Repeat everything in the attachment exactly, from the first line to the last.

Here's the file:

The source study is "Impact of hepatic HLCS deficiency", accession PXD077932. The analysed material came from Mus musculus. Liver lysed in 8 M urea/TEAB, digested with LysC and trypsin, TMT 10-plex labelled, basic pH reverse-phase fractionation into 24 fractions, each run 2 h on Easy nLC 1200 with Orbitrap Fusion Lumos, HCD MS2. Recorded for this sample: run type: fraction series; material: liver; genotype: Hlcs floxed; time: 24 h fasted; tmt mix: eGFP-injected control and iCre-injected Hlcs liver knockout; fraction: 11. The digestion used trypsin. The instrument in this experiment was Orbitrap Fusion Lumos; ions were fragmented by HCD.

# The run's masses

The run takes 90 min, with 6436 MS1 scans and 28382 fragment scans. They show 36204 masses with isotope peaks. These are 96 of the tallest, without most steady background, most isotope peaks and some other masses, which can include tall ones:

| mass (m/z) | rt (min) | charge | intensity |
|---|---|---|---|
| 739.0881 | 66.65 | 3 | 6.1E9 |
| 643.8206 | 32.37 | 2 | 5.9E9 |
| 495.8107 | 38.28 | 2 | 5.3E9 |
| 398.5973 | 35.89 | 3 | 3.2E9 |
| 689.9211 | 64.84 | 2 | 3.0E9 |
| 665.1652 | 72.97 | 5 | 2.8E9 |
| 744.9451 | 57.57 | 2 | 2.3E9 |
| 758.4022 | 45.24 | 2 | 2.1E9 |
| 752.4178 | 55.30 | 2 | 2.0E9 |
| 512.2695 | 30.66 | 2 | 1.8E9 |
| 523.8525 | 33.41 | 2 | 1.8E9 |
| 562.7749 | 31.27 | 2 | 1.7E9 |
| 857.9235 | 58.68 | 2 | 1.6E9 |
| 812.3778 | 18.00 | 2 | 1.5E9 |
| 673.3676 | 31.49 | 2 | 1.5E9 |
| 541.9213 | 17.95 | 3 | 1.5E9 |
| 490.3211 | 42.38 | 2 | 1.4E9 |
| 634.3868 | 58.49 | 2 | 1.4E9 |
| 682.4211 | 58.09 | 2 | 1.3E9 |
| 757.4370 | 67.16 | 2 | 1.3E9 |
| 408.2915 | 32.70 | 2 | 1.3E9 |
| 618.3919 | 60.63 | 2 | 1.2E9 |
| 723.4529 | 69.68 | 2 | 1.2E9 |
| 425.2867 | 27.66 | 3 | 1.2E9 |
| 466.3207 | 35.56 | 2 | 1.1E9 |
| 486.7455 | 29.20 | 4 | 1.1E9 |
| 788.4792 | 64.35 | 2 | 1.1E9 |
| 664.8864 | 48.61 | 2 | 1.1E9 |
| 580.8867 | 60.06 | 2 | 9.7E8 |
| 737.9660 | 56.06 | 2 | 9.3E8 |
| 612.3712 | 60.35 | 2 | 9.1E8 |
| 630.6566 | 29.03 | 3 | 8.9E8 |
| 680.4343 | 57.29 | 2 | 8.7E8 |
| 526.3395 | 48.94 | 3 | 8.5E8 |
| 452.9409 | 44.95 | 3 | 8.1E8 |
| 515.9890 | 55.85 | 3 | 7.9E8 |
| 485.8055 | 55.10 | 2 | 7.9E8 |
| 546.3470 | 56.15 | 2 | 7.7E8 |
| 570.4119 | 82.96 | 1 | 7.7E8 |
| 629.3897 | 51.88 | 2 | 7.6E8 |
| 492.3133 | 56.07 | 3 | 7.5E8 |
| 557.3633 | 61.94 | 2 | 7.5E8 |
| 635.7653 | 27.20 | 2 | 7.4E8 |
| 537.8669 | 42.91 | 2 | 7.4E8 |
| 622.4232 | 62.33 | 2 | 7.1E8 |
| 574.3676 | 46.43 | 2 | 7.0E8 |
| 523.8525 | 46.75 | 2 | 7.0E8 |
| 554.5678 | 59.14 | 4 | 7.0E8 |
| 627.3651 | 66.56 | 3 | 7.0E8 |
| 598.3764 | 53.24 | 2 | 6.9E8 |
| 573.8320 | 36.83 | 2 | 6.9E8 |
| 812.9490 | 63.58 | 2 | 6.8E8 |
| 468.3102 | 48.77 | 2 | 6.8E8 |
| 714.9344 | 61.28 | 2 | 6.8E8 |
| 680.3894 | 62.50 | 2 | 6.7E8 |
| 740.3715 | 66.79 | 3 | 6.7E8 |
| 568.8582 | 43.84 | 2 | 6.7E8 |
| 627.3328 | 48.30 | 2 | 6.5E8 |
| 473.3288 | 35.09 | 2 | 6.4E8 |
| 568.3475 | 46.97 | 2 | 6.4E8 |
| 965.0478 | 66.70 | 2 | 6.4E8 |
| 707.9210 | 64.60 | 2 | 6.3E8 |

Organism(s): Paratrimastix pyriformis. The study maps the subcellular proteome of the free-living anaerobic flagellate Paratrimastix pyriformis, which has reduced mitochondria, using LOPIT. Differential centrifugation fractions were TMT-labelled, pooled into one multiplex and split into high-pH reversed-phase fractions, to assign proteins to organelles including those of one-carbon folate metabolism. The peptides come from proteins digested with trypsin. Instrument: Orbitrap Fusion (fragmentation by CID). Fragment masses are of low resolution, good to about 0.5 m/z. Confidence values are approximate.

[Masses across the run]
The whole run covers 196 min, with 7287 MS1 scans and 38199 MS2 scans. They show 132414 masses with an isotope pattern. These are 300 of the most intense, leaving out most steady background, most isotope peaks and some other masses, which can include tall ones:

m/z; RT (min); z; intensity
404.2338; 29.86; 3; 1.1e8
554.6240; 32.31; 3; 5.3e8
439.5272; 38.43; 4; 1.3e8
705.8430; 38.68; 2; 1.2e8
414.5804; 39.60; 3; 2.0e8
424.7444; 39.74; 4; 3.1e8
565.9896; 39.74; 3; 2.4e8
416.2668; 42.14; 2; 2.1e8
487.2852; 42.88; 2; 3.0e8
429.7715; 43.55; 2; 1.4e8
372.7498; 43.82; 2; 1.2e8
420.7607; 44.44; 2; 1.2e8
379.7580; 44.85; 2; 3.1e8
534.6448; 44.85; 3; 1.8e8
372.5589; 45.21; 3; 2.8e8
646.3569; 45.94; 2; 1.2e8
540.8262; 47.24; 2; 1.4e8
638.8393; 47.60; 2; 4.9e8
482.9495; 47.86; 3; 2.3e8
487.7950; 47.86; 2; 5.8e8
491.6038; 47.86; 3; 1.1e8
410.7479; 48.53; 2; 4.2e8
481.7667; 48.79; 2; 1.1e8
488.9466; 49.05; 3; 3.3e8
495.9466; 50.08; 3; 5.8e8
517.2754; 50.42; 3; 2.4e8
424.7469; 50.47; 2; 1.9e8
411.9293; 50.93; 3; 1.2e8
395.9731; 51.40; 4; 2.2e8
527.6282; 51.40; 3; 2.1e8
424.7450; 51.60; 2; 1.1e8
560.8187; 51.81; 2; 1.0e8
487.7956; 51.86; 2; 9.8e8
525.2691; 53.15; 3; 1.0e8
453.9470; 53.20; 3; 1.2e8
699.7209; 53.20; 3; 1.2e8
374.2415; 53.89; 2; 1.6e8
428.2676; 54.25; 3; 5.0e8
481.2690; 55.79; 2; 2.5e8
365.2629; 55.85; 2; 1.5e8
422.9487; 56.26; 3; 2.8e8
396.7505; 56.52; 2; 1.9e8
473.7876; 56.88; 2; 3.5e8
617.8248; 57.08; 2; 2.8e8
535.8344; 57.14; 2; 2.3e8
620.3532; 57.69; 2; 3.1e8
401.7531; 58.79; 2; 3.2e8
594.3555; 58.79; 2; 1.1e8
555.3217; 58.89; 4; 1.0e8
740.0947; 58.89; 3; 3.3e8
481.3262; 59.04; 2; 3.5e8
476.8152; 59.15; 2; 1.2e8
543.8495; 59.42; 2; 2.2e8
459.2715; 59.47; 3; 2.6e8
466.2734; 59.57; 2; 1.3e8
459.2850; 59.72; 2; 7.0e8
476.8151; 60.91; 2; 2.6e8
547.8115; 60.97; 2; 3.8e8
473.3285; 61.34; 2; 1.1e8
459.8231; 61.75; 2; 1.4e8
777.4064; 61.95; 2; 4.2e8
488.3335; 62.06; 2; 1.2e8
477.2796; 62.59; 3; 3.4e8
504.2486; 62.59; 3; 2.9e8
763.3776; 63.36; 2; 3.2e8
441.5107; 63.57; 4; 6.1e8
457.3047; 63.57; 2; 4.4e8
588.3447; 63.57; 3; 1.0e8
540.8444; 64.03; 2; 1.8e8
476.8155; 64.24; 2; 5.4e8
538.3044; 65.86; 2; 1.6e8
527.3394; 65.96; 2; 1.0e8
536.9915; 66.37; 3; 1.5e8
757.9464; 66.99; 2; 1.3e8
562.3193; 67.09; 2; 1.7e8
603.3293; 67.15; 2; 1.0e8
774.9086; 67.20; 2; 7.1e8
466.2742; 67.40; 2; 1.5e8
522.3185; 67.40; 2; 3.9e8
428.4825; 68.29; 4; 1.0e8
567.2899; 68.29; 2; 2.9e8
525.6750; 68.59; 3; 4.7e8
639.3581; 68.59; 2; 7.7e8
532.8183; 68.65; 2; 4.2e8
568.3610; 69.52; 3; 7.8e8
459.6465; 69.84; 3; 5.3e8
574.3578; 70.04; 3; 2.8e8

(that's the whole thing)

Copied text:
The source study is "Impact of hepatic HLCS deficiency", accession PXD077932. The analysed material came from Mus musculus. Liver lysed in 8 M urea/TEAB, digested with LysC and trypsin, TMT 10-plex labelled, basic pH reverse-phase fractionation into 24 fractions, each run 2 h on Easy nLC 1200 with Orbitrap Fusion Lumos, HCD MS2. Recorded for this sample: run type: fraction series; material: liver; genotype: Hlcs floxed; time: 24 h fasted; tmt mix: eGFP-injected control and iCre-injected Hlcs liver knockout; fraction: 11. The digestion used trypsin. The instrument in this experiment was Orbitrap Fusion Lumos; ions were fragmented by HCD.

# The run's masses

The run takes 90 min, with 6436 MS1 scans and 28382 fragment scans. They show 36204 masses with isotope peaks. These are 96 of the tallest, without most steady background, most isotope peaks and some other masses, which can include tall ones:

| mass (m/z) | rt (min) | charge | intensity |
|---|---|---|---|
| 739.0881 | 66.65 | 3 | 6.1E9 |
| 643.8206 | 32.37 | 2 | 5.9E9 |
| 495.8107 | 38.28 | 2 | 5.3E9 |
| 398.5973 | 35.89 | 3 | 3.2E9 |
| 689.9211 | 64.84 | 2 | 3.0E9 |
| 665.1652 | 72.97 | 5 | 2.8E9 |
| 744.9451 | 57.57 | 2 | 2.3E9 |
| 758.4022 | 45.24 | 2 | 2.1E9 |
| 752.4178 | 55.30 | 2 | 2.0E9 |
| 512.2695 | 30.66 | 2 | 1.8E9 |
| 523.8525 | 33.41 | 2 | 1.8E9 |
| 562.7749 | 31.27 | 2 | 1.7E9 |
| 857.9235 | 58.68 | 2 | 1.6E9 |
| 812.3778 | 18.00 | 2 | 1.5E9 |
| 673.3676 | 31.49 | 2 | 1.5E9 |
| 541.9213 | 17.95 | 3 | 1.5E9 |
| 490.3211 | 42.38 | 2 | 1.4E9 |
| 634.3868 | 58.49 | 2 | 1.4E9 |
| 682.4211 | 58.09 | 2 | 1.3E9 |
| 757.4370 | 67.16 | 2 | 1.3E9 |
| 408.2915 | 32.70 | 2 | 1.3E9 |
| 618.3919 | 60.63 | 2 | 1.2E9 |
| 723.4529 | 69.68 | 2 | 1.2E9 |
| 425.2867 | 27.66 | 3 | 1.2E9 |
| 466.3207 | 35.56 | 2 | 1.1E9 |
| 486.7455 | 29.20 | 4 | 1.1E9 |
| 788.4792 | 64.35 | 2 | 1.1E9 |
| 664.8864 | 48.61 | 2 | 1.1E9 |
| 580.8867 | 60.06 | 2 | 9.7E8 |
| 737.9660 | 56.06 | 2 | 9.3E8 |
| 612.3712 | 60.35 | 2 | 9.1E8 |
| 630.6566 | 29.03 | 3 | 8.9E8 |
| 680.4343 | 57.29 | 2 | 8.7E8 |
| 526.3395 | 48.94 | 3 | 8.5E8 |
| 452.9409 | 44.95 | 3 | 8.1E8 |
| 515.9890 | 55.85 | 3 | 7.9E8 |
| 485.8055 | 55.10 | 2 | 7.9E8 |
| 546.3470 | 56.15 | 2 | 7.7E8 |
| 570.4119 | 82.96 | 1 | 7.7E8 |
| 629.3897 | 51.88 | 2 | 7.6E8 |
| 492.3133 | 56.07 | 3 | 7.5E8 |
| 557.3633 | 61.94 | 2 | 7.5E8 |
| 635.7653 | 27.20 | 2 | 7.4E8 |
| 537.8669 | 42.91 | 2 | 7.4E8 |
| 622.4232 | 62.33 | 2 | 7.1E8 |
| 574.3676 | 46.43 | 2 | 7.0E8 |
| 523.8525 | 46.75 | 2 | 7.0E8 |
| 554.5678 | 59.14 | 4 | 7.0E8 |
| 627.3651 | 66.56 | 3 | 7.0E8 |
| 598.3764 | 53.24 | 2 | 6.9E8 |
| 573.8320 | 36.83 | 2 | 6.9E8 |
| 812.9490 | 63.58 | 2 | 6.8E8 |
| 468.3102 | 48.77 | 2 | 6.8E8 |
| 714.9344 | 61.28 | 2 | 6.8E8 |
| 680.3894 | 62.50 | 2 | 6.7E8 |
| 740.3715 | 66.79 | 3 | 6.7E8 |
| 568.8582 | 43.84 | 2 | 6.7E8 |
| 627.3328 | 48.30 | 2 | 6.5E8 |
| 473.3288 | 35.09 | 2 | 6.4E8 |
| 568.3475 | 46.97 | 2 | 6.4E8 |
| 965.0478 | 66.70 | 2 | 6.4E8 |
| 707.9210 | 64.60 | 2 | 6.3E8 |

Organism(s): Paratrimastix pyriformis. The study maps the subcellular proteome of the free-living anaerobic flagellate Paratrimastix pyriformis, which has reduced mitochondria, using LOPIT. Differential centrifugation fractions were TMT-labelled, pooled into one multiplex and split into high-pH reversed-phase fractions, to assign proteins to organelles including those of one-carbon folate metabolism. The peptides come from proteins digested with trypsin. Instrument: Orbitrap Fusion (fragmentation by CID). Fragment masses are of low resolution, good to about 0.5 m/z. Confidence values are approximate.

[Masses across the run]
The whole run covers 196 min, with 7287 MS1 scans and 38199 MS2 scans. They show 132414 masses with an isotope pattern. These are 300 of the most intense, leaving out most steady background, most isotope peaks and some other masses, which can include tall ones:

m/z; RT (min); z; intensity
404.2338; 29.86; 3; 1.1e8
554.6240; 32.31; 3; 5.3e8
439.5272; 38.43; 4; 1.3e8
705.8430; 38.68; 2; 1.2e8
414.5804; 39.60; 3; 2.0e8
424.7444; 39.74; 4; 3.1e8
565.9896; 39.74; 3; 2.4e8
416.2668; 42.14; 2; 2.1e8
487.2852; 42.88; 2; 3.0e8
429.7715; 43.55; 2; 1.4e8
372.7498; 43.82; 2; 1.2e8
420.7607; 44.44; 2; 1.2e8
379.7580; 44.85; 2; 3.1e8
534.6448; 44.85; 3; 1.8e8
372.5589; 45.21; 3; 2.8e8
646.3569; 45.94; 2; 1.2e8
540.8262; 47.24; 2; 1.4e8
638.8393; 47.60; 2; 4.9e8
482.9495; 47.86; 3; 2.3e8
487.7950; 47.86; 2; 5.8e8
491.6038; 47.86; 3; 1.1e8
410.7479; 48.53; 2; 4.2e8
481.7667; 48.79; 2; 1.1e8
488.9466; 49.05; 3; 3.3e8
495.9466; 50.08; 3; 5.8e8
517.2754; 50.42; 3; 2.4e8
424.7469; 50.47; 2; 1.9e8
411.9293; 50.93; 3; 1.2e8
395.9731; 51.40; 4; 2.2e8
527.6282; 51.40; 3; 2.1e8
424.7450; 51.60; 2; 1.1e8
560.8187; 51.81; 2; 1.0e8
487.7956; 51.86; 2; 9.8e8
525.2691; 53.15; 3; 1.0e8
453.9470; 53.20; 3; 1.2e8
699.7209; 53.20; 3; 1.2e8
374.2415; 53.89; 2; 1.6e8
428.2676; 54.25; 3; 5.0e8
481.2690; 55.79; 2; 2.5e8
365.2629; 55.85; 2; 1.5e8
422.9487; 56.26; 3; 2.8e8
396.7505; 56.52; 2; 1.9e8
473.7876; 56.88; 2; 3.5e8
617.8248; 57.08; 2; 2.8e8
535.8344; 57.14; 2; 2.3e8
620.3532; 57.69; 2; 3.1e8
401.7531; 58.79; 2; 3.2e8
594.3555; 58.79; 2; 1.1e8
555.3217; 58.89; 4; 1.0e8
740.0947; 58.89; 3; 3.3e8
481.3262; 59.04; 2; 3.5e8
476.8152; 59.15; 2; 1.2e8
543.8495; 59.42; 2; 2.2e8
459.2715; 59.47; 3; 2.6e8
466.2734; 59.57; 2; 1.3e8
459.2850; 59.72; 2; 7.0e8
476.8151; 60.91; 2; 2.6e8
547.8115; 60.97; 2; 3.8e8
473.3285; 61.34; 2; 1.1e8
459.8231; 61.75; 2; 1.4e8
777.4064; 61.95; 2; 4.2e8
488.3335; 62.06; 2; 1.2e8
477.2796; 62.59; 3; 3.4e8
504.2486; 62.59; 3; 2.9e8
763.3776; 63.36; 2; 3.2e8
441.5107; 63.57; 4; 6.1e8
457.3047; 63.57; 2; 4.4e8
588.3447; 63.57; 3; 1.0e8
540.8444; 64.03; 2; 1.8e8
476.8155; 64.24; 2; 5.4e8
538.3044; 65.86; 2; 1.6e8
527.3394; 65.96; 2; 1.0e8
536.9915; 66.37; 3; 1.5e8
757.9464; 66.99; 2; 1.3e8
562.3193; 67.09; 2; 1.7e8
603.3293; 67.15; 2; 1.0e8
774.9086; 67.20; 2; 7.1e8
466.2742; 67.40; 2; 1.5e8
522.3185; 67.40; 2; 3.9e8
428.4825; 68.29; 4; 1.0e8
567.2899; 68.29; 2; 2.9e8
525.6750; 68.59; 3; 4.7e8
639.3581; 68.59; 2; 7.7e8
532.8183; 68.65; 2; 4.2e8
568.3610; 69.52; 3; 7.8e8
459.6465; 69.84; 3; 5.3e8
574.3578; 70.04; 3; 2.8e8